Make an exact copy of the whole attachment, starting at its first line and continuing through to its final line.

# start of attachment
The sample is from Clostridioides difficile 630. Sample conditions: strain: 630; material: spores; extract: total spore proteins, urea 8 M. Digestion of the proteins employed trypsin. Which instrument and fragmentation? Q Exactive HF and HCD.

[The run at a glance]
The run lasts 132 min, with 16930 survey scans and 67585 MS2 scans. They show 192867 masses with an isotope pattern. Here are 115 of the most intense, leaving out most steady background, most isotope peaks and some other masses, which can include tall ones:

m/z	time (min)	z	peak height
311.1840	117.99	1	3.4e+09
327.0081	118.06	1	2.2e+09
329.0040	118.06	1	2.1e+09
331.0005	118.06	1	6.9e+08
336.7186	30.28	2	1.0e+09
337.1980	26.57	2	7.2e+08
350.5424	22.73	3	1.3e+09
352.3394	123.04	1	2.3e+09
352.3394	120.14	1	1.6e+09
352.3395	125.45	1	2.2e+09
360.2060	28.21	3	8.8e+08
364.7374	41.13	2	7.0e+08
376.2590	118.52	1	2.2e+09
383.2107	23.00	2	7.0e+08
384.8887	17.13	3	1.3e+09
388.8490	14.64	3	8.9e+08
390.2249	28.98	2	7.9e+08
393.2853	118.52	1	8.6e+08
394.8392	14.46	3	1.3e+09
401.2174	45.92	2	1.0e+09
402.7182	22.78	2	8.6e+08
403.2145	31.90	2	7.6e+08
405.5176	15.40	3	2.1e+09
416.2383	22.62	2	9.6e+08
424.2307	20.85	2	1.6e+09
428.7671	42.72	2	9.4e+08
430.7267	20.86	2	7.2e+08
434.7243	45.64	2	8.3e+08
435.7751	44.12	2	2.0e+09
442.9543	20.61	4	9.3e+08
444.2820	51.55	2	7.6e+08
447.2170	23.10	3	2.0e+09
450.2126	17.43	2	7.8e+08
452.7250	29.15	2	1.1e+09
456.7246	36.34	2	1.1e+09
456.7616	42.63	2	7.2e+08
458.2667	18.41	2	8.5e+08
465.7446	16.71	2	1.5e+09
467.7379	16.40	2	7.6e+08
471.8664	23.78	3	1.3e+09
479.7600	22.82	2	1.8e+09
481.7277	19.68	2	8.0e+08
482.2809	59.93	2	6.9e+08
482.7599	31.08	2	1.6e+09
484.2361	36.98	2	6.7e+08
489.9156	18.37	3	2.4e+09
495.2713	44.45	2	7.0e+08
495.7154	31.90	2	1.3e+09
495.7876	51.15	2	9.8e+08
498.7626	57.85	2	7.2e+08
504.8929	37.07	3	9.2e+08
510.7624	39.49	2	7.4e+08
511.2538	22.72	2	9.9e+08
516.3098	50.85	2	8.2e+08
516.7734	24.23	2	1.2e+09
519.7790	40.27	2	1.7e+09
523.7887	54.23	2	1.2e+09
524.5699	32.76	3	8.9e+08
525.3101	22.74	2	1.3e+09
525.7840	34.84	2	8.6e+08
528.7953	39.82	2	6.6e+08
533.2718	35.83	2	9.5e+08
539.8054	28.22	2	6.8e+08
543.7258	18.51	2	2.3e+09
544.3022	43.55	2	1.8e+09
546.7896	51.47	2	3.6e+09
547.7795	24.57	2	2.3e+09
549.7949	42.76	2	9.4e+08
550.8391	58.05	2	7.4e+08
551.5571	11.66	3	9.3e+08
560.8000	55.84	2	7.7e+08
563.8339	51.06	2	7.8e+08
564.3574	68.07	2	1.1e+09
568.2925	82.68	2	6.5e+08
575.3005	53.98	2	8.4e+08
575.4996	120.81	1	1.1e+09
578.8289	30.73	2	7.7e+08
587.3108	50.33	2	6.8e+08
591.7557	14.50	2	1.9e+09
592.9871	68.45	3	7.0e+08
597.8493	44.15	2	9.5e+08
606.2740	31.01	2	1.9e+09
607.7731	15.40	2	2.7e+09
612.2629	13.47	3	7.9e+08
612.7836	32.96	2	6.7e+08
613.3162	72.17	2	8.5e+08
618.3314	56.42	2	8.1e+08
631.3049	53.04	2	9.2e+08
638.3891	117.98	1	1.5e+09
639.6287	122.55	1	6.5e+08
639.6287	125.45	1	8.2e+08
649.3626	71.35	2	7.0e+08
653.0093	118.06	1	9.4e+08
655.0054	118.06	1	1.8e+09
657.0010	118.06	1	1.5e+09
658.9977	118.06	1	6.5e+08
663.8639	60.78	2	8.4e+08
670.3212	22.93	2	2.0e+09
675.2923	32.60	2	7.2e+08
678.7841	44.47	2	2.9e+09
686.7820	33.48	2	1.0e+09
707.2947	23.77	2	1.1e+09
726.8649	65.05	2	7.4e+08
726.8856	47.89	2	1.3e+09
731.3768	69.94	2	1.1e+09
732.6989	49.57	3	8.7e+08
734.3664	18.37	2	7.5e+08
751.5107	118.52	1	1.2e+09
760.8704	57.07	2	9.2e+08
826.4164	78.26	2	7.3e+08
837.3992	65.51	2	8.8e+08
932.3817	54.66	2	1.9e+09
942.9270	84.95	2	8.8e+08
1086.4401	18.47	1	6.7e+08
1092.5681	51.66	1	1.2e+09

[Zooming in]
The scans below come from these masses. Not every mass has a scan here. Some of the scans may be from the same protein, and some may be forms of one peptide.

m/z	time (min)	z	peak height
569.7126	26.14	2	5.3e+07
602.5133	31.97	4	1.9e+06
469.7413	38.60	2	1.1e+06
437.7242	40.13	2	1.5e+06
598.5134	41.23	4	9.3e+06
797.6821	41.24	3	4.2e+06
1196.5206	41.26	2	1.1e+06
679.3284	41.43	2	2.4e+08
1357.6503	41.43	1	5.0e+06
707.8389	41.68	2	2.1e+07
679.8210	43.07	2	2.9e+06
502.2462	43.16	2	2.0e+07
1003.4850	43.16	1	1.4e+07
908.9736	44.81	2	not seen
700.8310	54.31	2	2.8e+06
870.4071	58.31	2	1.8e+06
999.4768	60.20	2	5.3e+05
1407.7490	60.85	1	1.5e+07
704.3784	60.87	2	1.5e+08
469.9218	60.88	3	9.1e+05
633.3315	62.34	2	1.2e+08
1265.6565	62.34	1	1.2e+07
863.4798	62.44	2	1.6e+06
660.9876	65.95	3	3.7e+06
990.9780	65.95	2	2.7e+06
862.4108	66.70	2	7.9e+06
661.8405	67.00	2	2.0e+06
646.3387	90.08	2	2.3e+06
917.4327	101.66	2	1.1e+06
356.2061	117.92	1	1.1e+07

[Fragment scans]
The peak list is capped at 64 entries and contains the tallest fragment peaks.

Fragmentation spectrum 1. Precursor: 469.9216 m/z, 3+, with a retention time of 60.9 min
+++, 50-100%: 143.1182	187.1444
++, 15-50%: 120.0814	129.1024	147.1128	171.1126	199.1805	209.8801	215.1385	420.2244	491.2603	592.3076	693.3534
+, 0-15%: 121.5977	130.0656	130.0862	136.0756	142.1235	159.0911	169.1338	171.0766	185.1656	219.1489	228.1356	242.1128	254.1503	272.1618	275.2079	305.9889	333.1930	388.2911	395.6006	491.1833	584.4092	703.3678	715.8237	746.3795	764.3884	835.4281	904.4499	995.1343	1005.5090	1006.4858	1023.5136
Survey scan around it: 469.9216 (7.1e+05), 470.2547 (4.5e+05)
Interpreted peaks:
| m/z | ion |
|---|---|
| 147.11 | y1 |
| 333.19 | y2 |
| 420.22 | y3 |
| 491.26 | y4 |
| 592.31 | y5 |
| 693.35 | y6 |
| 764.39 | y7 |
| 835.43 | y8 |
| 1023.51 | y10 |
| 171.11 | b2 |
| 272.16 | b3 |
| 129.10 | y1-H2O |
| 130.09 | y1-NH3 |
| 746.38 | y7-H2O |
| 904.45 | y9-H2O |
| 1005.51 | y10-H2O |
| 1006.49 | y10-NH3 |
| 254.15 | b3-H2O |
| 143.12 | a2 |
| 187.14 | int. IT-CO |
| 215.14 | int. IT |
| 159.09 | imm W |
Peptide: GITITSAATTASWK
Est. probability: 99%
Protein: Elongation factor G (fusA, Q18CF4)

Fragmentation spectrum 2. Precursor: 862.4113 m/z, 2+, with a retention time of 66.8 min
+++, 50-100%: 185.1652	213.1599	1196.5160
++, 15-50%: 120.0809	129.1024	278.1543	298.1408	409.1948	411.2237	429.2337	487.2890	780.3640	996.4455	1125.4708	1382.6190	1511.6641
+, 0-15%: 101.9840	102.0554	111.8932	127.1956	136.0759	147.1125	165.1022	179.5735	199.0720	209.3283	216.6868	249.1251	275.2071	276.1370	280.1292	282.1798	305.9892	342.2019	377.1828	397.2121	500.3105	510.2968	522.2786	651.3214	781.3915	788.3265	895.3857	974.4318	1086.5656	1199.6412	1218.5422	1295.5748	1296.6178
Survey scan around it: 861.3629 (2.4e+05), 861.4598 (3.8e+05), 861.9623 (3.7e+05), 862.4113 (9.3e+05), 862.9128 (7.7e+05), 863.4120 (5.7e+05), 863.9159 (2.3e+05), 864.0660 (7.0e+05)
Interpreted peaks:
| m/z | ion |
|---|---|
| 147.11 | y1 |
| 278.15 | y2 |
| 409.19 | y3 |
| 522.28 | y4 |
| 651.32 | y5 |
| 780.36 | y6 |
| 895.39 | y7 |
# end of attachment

The sample is from Clostridioides difficile 630. Sample conditions: strain: 630; material: spores; extract: total spore proteins, urea 8 M. Digestion of the proteins employed trypsin. Which instrument and fragmentation? Q Exactive HF and HCD.

[The run at a glance]
The run lasts 132 min, with 16930 survey scans and 67585 MS2 scans. They show 192867 masses with an isotope pattern. Here are 115 of the most intense, leaving out most steady background, most isotope peaks and some other masses, which can include tall ones:

m/z	time (min)	z	peak height
311.1840	117.99	1	3.4e+09
327.0081	118.06	1	2.2e+09
329.0040	118.06	1	2.1e+09
331.0005	118.06	1	6.9e+08
336.7186	30.28	2	1.0e+09
337.1980	26.57	2	7.2e+08
350.5424	22.73	3	1.3e+09
352.3394	123.04	1	2.3e+09
352.3394	120.14	1	1.6e+09
352.3395	125.45	1	2.2e+09
360.2060	28.21	3	8.8e+08
364.7374	41.13	2	7.0e+08
376.2590	118.52	1	2.2e+09
383.2107	23.00	2	7.0e+08
384.8887	17.13	3	1.3e+09
388.8490	14.64	3	8.9e+08
390.2249	28.98	2	7.9e+08
393.2853	118.52	1	8.6e+08
394.8392	14.46	3	1.3e+09
401.2174	45.92	2	1.0e+09
402.7182	22.78	2	8.6e+08
403.2145	31.90	2	7.6e+08
405.5176	15.40	3	2.1e+09
416.2383	22.62	2	9.6e+08
424.2307	20.85	2	1.6e+09
428.7671	42.72	2	9.4e+08
430.7267	20.86	2	7.2e+08
434.7243	45.64	2	8.3e+08
435.7751	44.12	2	2.0e+09
442.9543	20.61	4	9.3e+08
444.2820	51.55	2	7.6e+08
447.2170	23.10	3	2.0e+09
450.2126	17.43	2	7.8e+08
452.7250	29.15	2	1.1e+09
456.7246	36.34	2	1.1e+09
456.7616	42.63	2	7.2e+08
458.2667	18.41	2	8.5e+08
465.7446	16.71	2	1.5e+09
467.7379	16.40	2	7.6e+08
471.8664	23.78	3	1.3e+09
479.7600	22.82	2	1.8e+09
481.7277	19.68	2	8.0e+08
482.2809	59.93	2	6.9e+08
482.7599	31.08	2	1.6e+09
484.2361	36.98	2	6.7e+08
489.9156	18.37	3	2.4e+09
495.2713	44.45	2	7.0e+08
495.7154	31.90	2	1.3e+09
495.7876	51.15	2	9.8e+08
498.7626	57.85	2	7.2e+08
504.8929	37.07	3	9.2e+08
510.7624	39.49	2	7.4e+08
511.2538	22.72	2	9.9e+08
516.3098	50.85	2	8.2e+08
516.7734	24.23	2	1.2e+09
519.7790	40.27	2	1.7e+09
523.7887	54.23	2	1.2e+09
524.5699	32.76	3	8.9e+08
525.3101	22.74	2	1.3e+09
525.7840	34.84	2	8.6e+08
528.7953	39.82	2	6.6e+08
533.2718	35.83	2	9.5e+08
539.8054	28.22	2	6.8e+08
543.7258	18.51	2	2.3e+09
544.3022	43.55	2	1.8e+09
546.7896	51.47	2	3.6e+09
547.7795	24.57	2	2.3e+09
549.7949	42.76	2	9.4e+08
550.8391	58.05	2	7.4e+08
551.5571	11.66	3	9.3e+08
560.8000	55.84	2	7.7e+08
563.8339	51.06	2	7.8e+08
564.3574	68.07	2	1.1e+09
568.2925	82.68	2	6.5e+08
575.3005	53.98	2	8.4e+08
575.4996	120.81	1	1.1e+09
578.8289	30.73	2	7.7e+08
587.3108	50.33	2	6.8e+08
591.7557	14.50	2	1.9e+09
592.9871	68.45	3	7.0e+08
597.8493	44.15	2	9.5e+08
606.2740	31.01	2	1.9e+09
607.7731	15.40	2	2.7e+09
612.2629	13.47	3	7.9e+08
612.7836	32.96	2	6.7e+08
613.3162	72.17	2	8.5e+08
618.3314	56.42	2	8.1e+08
631.3049	53.04	2	9.2e+08
638.3891	117.98	1	1.5e+09
639.6287	122.55	1	6.5e+08
639.6287	125.45	1	8.2e+08
649.3626	71.35	2	7.0e+08
653.0093	118.06	1	9.4e+08
655.0054	118.06	1	1.8e+09
657.0010	118.06	1	1.5e+09
658.9977	118.06	1	6.5e+08
663.8639	60.78	2	8.4e+08
670.3212	22.93	2	2.0e+09
675.2923	32.60	2	7.2e+08
678.7841	44.47	2	2.9e+09
686.7820	33.48	2	1.0e+09
707.2947	23.77	2	1.1e+09
726.8649	65.05	2	7.4e+08
726.8856	47.89	2	1.3e+09
731.3768	69.94	2	1.1e+09
732.6989	49.57	3	8.7e+08
734.3664	18.37	2	7.5e+08
751.5107	118.52	1	1.2e+09
760.8704	57.07	2	9.2e+08
826.4164	78.26	2	7.3e+08
837.3992	65.51	2	8.8e+08
932.3817	54.66	2	1.9e+09
942.9270	84.95	2	8.8e+08
1086.4401	18.47	1	6.7e+08
1092.5681	51.66	1	1.2e+09

[Zooming in]
The scans below come from these masses. Not every mass has a scan here. Some of the scans may be from the same protein, and some may be forms of one peptide.

m/z	time (min)	z	peak height
569.7126	26.14	2	5.3e+07
602.5133	31.97	4	1.9e+06
469.7413	38.60	2	1.1e+06
437.7242	40.13	2	1.5e+06
598.5134	41.23	4	9.3e+06
797.6821	41.24	3	4.2e+06
1196.5206	41.26	2	1.1e+06
679.3284	41.43	2	2.4e+08
1357.6503	41.43	1	5.0e+06
707.8389	41.68	2	2.1e+07
679.8210	43.07	2	2.9e+06
502.2462	43.16	2	2.0e+07
1003.4850	43.16	1	1.4e+07
908.9736	44.81	2	not seen
700.8310	54.31	2	2.8e+06
870.4071	58.31	2	1.8e+06
999.4768	60.20	2	5.3e+05
1407.7490	60.85	1	1.5e+07
704.3784	60.87	2	1.5e+08
469.9218	60.88	3	9.1e+05
633.3315	62.34	2	1.2e+08
1265.6565	62.34	1	1.2e+07
863.4798	62.44	2	1.6e+06
660.9876	65.95	3	3.7e+06
990.9780	65.95	2	2.7e+06
862.4108	66.70	2	7.9e+06
661.8405	67.00	2	2.0e+06
646.3387	90.08	2	2.3e+06
917.4327	101.66	2	1.1e+06
356.2061	117.92	1	1.1e+07

[Fragment scans]
The peak list is capped at 64 entries and contains the tallest fragment peaks.

Fragmentation spectrum 1. Precursor: 469.9216 m/z, 3+, with a retention time of 60.9 min
+++, 50-100%: 143.1182	187.1444
++, 15-50%: 120.0814	129.1024	147.1128	171.1126	199.1805	209.8801	215.1385	420.2244	491.2603	592.3076	693.3534
+, 0-15%: 121.5977	130.0656	130.0862	136.0756	142.1235	159.0911	169.1338	171.0766	185.1656	219.1489	228.1356	242.1128	254.1503	272.1618	275.2079	305.9889	333.1930	388.2911	395.6006	491.1833	584.4092	703.3678	715.8237	746.3795	764.3884	835.4281	904.4499	995.1343	1005.5090	1006.4858	1023.5136
Survey scan around it: 469.9216 (7.1e+05), 470.2547 (4.5e+05)
Interpreted peaks:
| m/z | ion |
|---|---|
| 147.11 | y1 |
| 333.19 | y2 |
| 420.22 | y3 |
| 491.26 | y4 |
| 592.31 | y5 |
| 693.35 | y6 |
| 764.39 | y7 |
| 835.43 | y8 |
| 1023.51 | y10 |
| 171.11 | b2 |
| 272.16 | b3 |
| 129.10 | y1-H2O |
| 130.09 | y1-NH3 |
| 746.38 | y7-H2O |
| 904.45 | y9-H2O |
| 1005.51 | y10-H2O |
| 1006.49 | y10-NH3 |
| 254.15 | b3-H2O |
| 143.12 | a2 |
| 187.14 | int. IT-CO |
| 215.14 | int. IT |
| 159.09 | imm W |
Peptide: GITITSAATTASWK
Est. probability: 99%
Protein: Elongation factor G (fusA, Q18CF4)

Fragmentation spectrum 2. Precursor: 862.4113 m/z, 2+, with a retention time of 66.8 min
+++, 50-100%: 185.1652	213.1599	1196.5160
++, 15-50%: 120.0809	129.1024	278.1543	298.1408	409.1948	411.2237	429.2337	487.2890	780.3640	996.4455	1125.4708	1382.6190	1511.6641
+, 0-15%: 101.9840	102.0554	111.8932	127.1956	136.0759	147.1125	165.1022	179.5735	199.0720	209.3283	216.6868	249.1251	275.2071	276.1370	280.1292	282.1798	305.9892	342.2019	377.1828	397.2121	500.3105	510.2968	522.2786	651.3214	781.3915	788.3265	895.3857	974.4318	1086.5656	1199.6412	1218.5422	1295.5748	1296.6178
Survey scan around it: 861.3629 (2.4e+05), 861.4598 (3.8e+05), 861.9623 (3.7e+05), 862.4113 (9.3e+05), 862.9128 (7.7e+05), 863.4120 (5.7e+05), 863.9159 (2.3e+05), 864.0660 (7.0e+05)
Interpreted peaks:
| m/z | ion |
|---|---|
| 147.11 | y1 |
| 278.15 | y2 |
| 409.19 | y3 |
| 522.28 | y4 |
| 651.32 | y5 |
| 780.36 | y6 |
| 895.39 | y7 |